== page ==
Dominican activists challenge Rafael Trujillo’s dictatorship (Fourteenth of June Movement), 1959-1960


To end the military dictatorship and establish a democratic government.

Time period notes

The campaign lasted about a year and a half. It began to disintegrate after the arrest and murder of its leaders.

Time period

June, 1959 to December, 1960


Dominican Republic

Location Description

Throughout the Dominican Republic
Jump to case narrative

Additional methods (Timing Unknown)

Segment Length

Approximately 3 months

Notes on Methods

Acceptance of torture- although activists did not seek to be tortured, they were aware that their actions would inevitably lead to them. Women and young activists were subjected to cruel torture, and they faced such actions in a dignified and resilient manner. The torture of civilians outraged the population and created more support for the campaign.

Recruitment of opponents' families- Members of the movement also sought to recruit the sons and daughters of those allied with the regime. Consequently, many members of the regime were reluctant to act against the entire population.


Manuel Tavárez, Leandro Guzman, Minerva Mirabal, Patria Mirabal, and Maria Teresa Mirabal.


Not known

External allies

The OAS member countries, the Catholic Church, and Romulo Betancourt (Venezuela’s president at the time).

Involvement of social elites

Most of the leaders of the movement came from elite backgrounds.


The military dictatorship of Rafael Trujillo

Nonviolent responses of opponent

None known

Campaigner violence

None known. Although some members and leaders of the Fourth of June movement intended to acquire weapons, they never obtained a significant amount. They also never used the few weapons that they possessed.

Repressive Violence

The government repeatedly used violent tactics against its opponents and political dissidents. There were countless cases of torture, rape, beatings, and assassinations perpetuated by the military.

Most dissidents were either killed or imprisoned. Political prisoners lived in infamous conditions. They were often left naked in prison cells with little food and no sanitary conditions. Many were tortured on electric chairs and forced to watch their friends being tortured as well.
The military often pressured activists by threatening their families, and in some cases even murdered the family members of their opponents.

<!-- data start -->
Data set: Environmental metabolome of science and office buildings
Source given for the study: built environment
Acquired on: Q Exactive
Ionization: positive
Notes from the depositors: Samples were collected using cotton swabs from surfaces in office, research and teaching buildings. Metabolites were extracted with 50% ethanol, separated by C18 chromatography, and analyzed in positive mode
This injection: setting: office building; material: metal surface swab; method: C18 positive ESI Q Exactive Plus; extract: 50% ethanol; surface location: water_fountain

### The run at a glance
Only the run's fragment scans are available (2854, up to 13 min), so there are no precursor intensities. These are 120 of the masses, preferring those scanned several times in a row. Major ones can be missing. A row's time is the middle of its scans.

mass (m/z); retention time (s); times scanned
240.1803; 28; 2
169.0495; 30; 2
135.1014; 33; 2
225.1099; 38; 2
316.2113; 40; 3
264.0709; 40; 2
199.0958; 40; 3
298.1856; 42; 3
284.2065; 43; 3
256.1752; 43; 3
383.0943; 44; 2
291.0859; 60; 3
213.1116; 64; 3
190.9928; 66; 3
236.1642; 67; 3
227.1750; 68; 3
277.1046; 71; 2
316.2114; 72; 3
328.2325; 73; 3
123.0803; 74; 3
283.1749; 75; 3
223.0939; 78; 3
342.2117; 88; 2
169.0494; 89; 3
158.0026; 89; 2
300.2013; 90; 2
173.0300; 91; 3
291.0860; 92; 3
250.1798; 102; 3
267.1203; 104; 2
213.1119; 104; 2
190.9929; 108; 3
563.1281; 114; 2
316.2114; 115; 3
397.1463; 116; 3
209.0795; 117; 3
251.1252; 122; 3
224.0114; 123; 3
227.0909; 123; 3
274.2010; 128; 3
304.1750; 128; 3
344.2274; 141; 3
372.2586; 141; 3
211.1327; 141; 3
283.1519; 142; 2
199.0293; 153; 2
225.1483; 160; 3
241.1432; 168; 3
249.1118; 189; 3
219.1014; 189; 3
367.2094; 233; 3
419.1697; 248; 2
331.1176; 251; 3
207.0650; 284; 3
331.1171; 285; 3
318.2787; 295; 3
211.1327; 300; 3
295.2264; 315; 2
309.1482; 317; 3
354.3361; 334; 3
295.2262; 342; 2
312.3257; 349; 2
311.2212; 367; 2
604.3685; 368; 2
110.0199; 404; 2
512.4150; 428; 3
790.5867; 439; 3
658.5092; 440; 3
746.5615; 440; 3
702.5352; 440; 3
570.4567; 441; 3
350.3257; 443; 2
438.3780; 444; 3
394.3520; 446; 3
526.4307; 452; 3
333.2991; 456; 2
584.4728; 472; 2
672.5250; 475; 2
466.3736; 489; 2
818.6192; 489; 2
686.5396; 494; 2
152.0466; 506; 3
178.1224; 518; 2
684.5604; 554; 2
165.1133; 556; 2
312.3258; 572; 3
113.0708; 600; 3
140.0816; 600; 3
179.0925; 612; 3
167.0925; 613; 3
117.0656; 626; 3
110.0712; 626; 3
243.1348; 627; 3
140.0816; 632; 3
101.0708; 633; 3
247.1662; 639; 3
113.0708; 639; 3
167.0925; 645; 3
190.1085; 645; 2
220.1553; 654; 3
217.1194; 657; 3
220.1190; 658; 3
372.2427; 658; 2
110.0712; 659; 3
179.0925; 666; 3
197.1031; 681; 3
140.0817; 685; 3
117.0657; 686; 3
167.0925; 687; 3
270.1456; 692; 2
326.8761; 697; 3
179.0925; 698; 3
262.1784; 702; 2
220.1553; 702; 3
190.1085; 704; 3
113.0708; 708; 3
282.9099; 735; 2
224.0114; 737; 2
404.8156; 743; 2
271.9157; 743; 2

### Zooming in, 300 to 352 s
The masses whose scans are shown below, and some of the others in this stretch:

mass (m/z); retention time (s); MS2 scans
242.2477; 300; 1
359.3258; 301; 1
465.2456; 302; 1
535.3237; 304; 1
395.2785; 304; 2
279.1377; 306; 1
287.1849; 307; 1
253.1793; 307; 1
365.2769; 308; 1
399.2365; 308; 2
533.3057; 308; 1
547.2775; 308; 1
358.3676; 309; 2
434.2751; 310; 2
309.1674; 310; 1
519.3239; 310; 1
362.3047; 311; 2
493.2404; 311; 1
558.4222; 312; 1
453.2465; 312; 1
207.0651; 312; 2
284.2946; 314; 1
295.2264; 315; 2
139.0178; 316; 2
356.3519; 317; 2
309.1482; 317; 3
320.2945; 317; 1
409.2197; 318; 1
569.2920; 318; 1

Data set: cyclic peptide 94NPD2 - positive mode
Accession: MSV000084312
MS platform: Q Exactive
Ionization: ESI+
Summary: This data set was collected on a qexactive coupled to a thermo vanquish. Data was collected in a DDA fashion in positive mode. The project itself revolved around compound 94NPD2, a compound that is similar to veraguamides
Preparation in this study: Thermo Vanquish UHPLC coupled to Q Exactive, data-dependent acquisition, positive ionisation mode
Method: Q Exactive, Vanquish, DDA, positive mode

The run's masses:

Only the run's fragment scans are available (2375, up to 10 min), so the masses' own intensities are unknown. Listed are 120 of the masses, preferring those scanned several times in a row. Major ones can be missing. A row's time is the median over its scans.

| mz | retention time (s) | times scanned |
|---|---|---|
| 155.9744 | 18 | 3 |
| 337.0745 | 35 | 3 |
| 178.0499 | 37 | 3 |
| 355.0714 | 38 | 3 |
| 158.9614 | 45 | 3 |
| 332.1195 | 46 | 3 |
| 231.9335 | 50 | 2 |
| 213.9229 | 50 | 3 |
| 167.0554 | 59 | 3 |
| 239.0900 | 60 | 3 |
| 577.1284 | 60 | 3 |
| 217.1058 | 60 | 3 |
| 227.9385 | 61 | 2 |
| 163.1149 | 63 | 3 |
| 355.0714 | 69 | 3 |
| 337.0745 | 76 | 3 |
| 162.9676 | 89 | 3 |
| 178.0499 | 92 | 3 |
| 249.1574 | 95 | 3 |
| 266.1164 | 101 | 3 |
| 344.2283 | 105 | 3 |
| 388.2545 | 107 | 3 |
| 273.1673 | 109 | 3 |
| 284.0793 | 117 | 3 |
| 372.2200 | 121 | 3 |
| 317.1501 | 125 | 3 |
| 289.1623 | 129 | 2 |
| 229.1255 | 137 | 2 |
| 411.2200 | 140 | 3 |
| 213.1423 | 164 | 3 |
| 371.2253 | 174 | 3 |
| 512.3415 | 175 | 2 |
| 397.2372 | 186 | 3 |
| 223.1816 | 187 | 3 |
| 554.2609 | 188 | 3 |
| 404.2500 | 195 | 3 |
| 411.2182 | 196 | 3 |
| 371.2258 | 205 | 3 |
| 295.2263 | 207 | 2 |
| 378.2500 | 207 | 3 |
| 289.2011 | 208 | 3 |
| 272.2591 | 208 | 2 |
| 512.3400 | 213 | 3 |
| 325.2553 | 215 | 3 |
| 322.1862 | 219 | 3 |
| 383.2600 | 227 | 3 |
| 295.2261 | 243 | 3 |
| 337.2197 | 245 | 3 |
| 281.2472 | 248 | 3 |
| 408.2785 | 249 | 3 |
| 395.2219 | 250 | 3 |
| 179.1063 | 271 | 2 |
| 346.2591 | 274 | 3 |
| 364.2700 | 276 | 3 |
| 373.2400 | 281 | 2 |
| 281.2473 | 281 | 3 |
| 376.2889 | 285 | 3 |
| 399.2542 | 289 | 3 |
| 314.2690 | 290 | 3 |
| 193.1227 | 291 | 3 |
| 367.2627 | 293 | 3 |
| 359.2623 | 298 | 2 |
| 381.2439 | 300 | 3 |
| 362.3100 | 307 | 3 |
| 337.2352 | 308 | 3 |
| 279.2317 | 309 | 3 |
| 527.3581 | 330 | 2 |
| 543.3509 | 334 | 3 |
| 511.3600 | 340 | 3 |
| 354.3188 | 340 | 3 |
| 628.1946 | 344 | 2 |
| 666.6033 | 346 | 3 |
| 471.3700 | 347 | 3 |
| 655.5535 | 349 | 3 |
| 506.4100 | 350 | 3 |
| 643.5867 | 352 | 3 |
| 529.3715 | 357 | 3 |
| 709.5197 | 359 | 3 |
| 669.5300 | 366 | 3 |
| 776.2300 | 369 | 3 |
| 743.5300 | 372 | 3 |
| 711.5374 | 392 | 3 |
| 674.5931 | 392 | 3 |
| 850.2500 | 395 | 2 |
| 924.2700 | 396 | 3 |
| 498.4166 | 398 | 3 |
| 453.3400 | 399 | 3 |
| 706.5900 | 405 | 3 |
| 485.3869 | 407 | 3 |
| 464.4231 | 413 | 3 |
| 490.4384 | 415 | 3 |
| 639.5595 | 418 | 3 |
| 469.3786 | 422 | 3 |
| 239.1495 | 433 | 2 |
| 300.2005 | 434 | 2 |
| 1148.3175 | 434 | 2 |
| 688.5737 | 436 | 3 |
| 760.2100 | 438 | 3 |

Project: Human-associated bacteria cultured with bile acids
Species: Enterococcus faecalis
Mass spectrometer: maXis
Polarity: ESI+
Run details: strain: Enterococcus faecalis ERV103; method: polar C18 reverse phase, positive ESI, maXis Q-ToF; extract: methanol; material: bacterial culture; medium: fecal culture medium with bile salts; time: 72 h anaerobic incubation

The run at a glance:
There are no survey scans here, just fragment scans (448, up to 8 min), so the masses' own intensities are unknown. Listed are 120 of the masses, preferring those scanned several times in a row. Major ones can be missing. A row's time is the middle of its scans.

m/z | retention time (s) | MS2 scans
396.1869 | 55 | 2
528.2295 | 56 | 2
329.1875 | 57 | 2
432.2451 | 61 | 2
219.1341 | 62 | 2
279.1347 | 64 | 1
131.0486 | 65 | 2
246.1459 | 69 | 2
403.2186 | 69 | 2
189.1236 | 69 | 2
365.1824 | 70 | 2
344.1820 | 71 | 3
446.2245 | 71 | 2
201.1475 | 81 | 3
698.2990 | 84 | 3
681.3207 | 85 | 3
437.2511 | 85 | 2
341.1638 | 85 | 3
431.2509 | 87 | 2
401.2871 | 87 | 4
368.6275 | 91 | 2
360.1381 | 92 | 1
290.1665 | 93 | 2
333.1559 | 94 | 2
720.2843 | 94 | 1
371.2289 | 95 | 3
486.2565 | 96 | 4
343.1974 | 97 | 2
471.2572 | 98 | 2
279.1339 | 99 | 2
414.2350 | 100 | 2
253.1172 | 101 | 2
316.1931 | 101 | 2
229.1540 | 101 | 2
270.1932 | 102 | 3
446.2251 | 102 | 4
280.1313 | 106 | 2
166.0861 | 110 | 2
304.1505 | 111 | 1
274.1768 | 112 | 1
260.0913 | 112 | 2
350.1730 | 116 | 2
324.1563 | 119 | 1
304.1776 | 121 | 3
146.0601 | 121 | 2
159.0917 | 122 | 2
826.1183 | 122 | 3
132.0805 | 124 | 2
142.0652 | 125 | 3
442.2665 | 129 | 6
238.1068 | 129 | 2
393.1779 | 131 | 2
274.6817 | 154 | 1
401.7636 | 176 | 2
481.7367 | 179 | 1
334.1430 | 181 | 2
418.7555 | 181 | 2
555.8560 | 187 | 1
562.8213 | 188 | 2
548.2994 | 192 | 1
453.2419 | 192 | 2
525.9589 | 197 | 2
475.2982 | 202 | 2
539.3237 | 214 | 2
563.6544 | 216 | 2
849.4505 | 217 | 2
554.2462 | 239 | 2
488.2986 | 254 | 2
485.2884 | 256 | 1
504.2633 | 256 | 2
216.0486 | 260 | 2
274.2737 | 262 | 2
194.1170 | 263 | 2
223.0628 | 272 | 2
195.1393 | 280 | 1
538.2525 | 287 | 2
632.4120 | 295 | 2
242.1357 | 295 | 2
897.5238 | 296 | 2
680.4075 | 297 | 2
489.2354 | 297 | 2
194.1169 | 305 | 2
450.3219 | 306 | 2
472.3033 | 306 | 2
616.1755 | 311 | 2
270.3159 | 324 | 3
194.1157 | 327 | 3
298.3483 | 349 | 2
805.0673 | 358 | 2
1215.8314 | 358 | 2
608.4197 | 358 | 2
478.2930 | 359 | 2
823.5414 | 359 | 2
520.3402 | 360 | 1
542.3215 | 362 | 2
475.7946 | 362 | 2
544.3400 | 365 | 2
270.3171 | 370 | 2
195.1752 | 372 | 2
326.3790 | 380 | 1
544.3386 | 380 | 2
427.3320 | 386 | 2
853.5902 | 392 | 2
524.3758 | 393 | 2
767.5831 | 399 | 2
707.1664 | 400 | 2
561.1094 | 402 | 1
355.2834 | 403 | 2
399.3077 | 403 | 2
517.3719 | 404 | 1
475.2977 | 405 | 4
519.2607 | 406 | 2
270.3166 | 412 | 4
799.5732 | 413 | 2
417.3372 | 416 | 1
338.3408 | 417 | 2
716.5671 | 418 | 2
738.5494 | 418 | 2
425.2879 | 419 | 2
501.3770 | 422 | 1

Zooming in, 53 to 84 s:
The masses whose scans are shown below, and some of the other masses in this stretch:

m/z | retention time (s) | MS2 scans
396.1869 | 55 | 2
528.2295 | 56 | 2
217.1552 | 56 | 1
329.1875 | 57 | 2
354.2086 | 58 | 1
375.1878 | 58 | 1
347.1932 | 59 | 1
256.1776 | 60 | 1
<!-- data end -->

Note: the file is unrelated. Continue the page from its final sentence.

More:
Group characterization

Citizens from different socioeconomic classes throughout the Dominican Republic. Most participants were middle-class youth

Groups in 1st Segment

Initial organizers

Groups in 2nd Segment

Young activists and other members of the population

Groups in 3rd Segment

Young activists and other members of the population

Groups in 5th Segment

Catholic Church
OAS Member States

Segment Length

Approximately 3 months

Success in achieving specific demands/goals

1 out of 6 points


0.5 out of 1 points


3 out of 3 points

Total points

4.5 out of 10 points

Notes on outcomes

Success in achieving goals: 1. The campaign did not achieve its objective of removing the military regime and establishing democracy. Although the campaign did inspire those who murdered Trujillo, the assassination did not lead to the immediate development of a democratic regime. In fact, Trujillo’s cronies continued to be in control of the Dominican Republic for many more years. However, part of the campaign’s goal was the removal of Trujillo from power, so even though violence was used there was some limited success.

Survival: .5. The organization began to disintegrate as its leaders were killed or imprisoned. In addition, the Fourteenth of June movement changed its form as it began to adopt more belligerent tactics.

Growth: 3. The campaign against Trujillo grew to encompass every region of the country. As the regime’s repression increased more groups and individuals began to oppose the government.

Database Narrative

Rafael Leónidas Trujillo ruled the Dominican Republic from the moment he won the fraudulent elections of 1930, up until his assassination in 1961. Through his more than thirty-year rule, Trujillo demanded strict obedience from all Dominicans, and had no qualms in using repressive actions to force compliance or eliminate dissent. In fact, Trujillo and his regime were accountable for more than 50,000 deaths.

Many different attempts were made against Trujillo’s life, although for many years most of the population acquiesced or supported the regime and its policies. The dictatorship had a very extensive coercive network, and the government used spies to keep the population in check. Nonetheless, in January of 1959 a few elite activists decided to forge a resistance campaign to end the dictatorship. Manuel Tavárez, Leandro Guzman, and the three Mirabal sisters: Minerva, Maria Teresa, and Patria, were some of the initial organizers of the campaign. Most were inspired by the recent deposition of Latin American dictators, such as Fulgencio Batista in Cuba and Marcos Perez Jimenez in Venezuela. Therefore, the rise of democratic ideals in Latin America, along with the limited freedoms possessed by the Dominican population, galvanized activists to work for social change by ousting the military regime.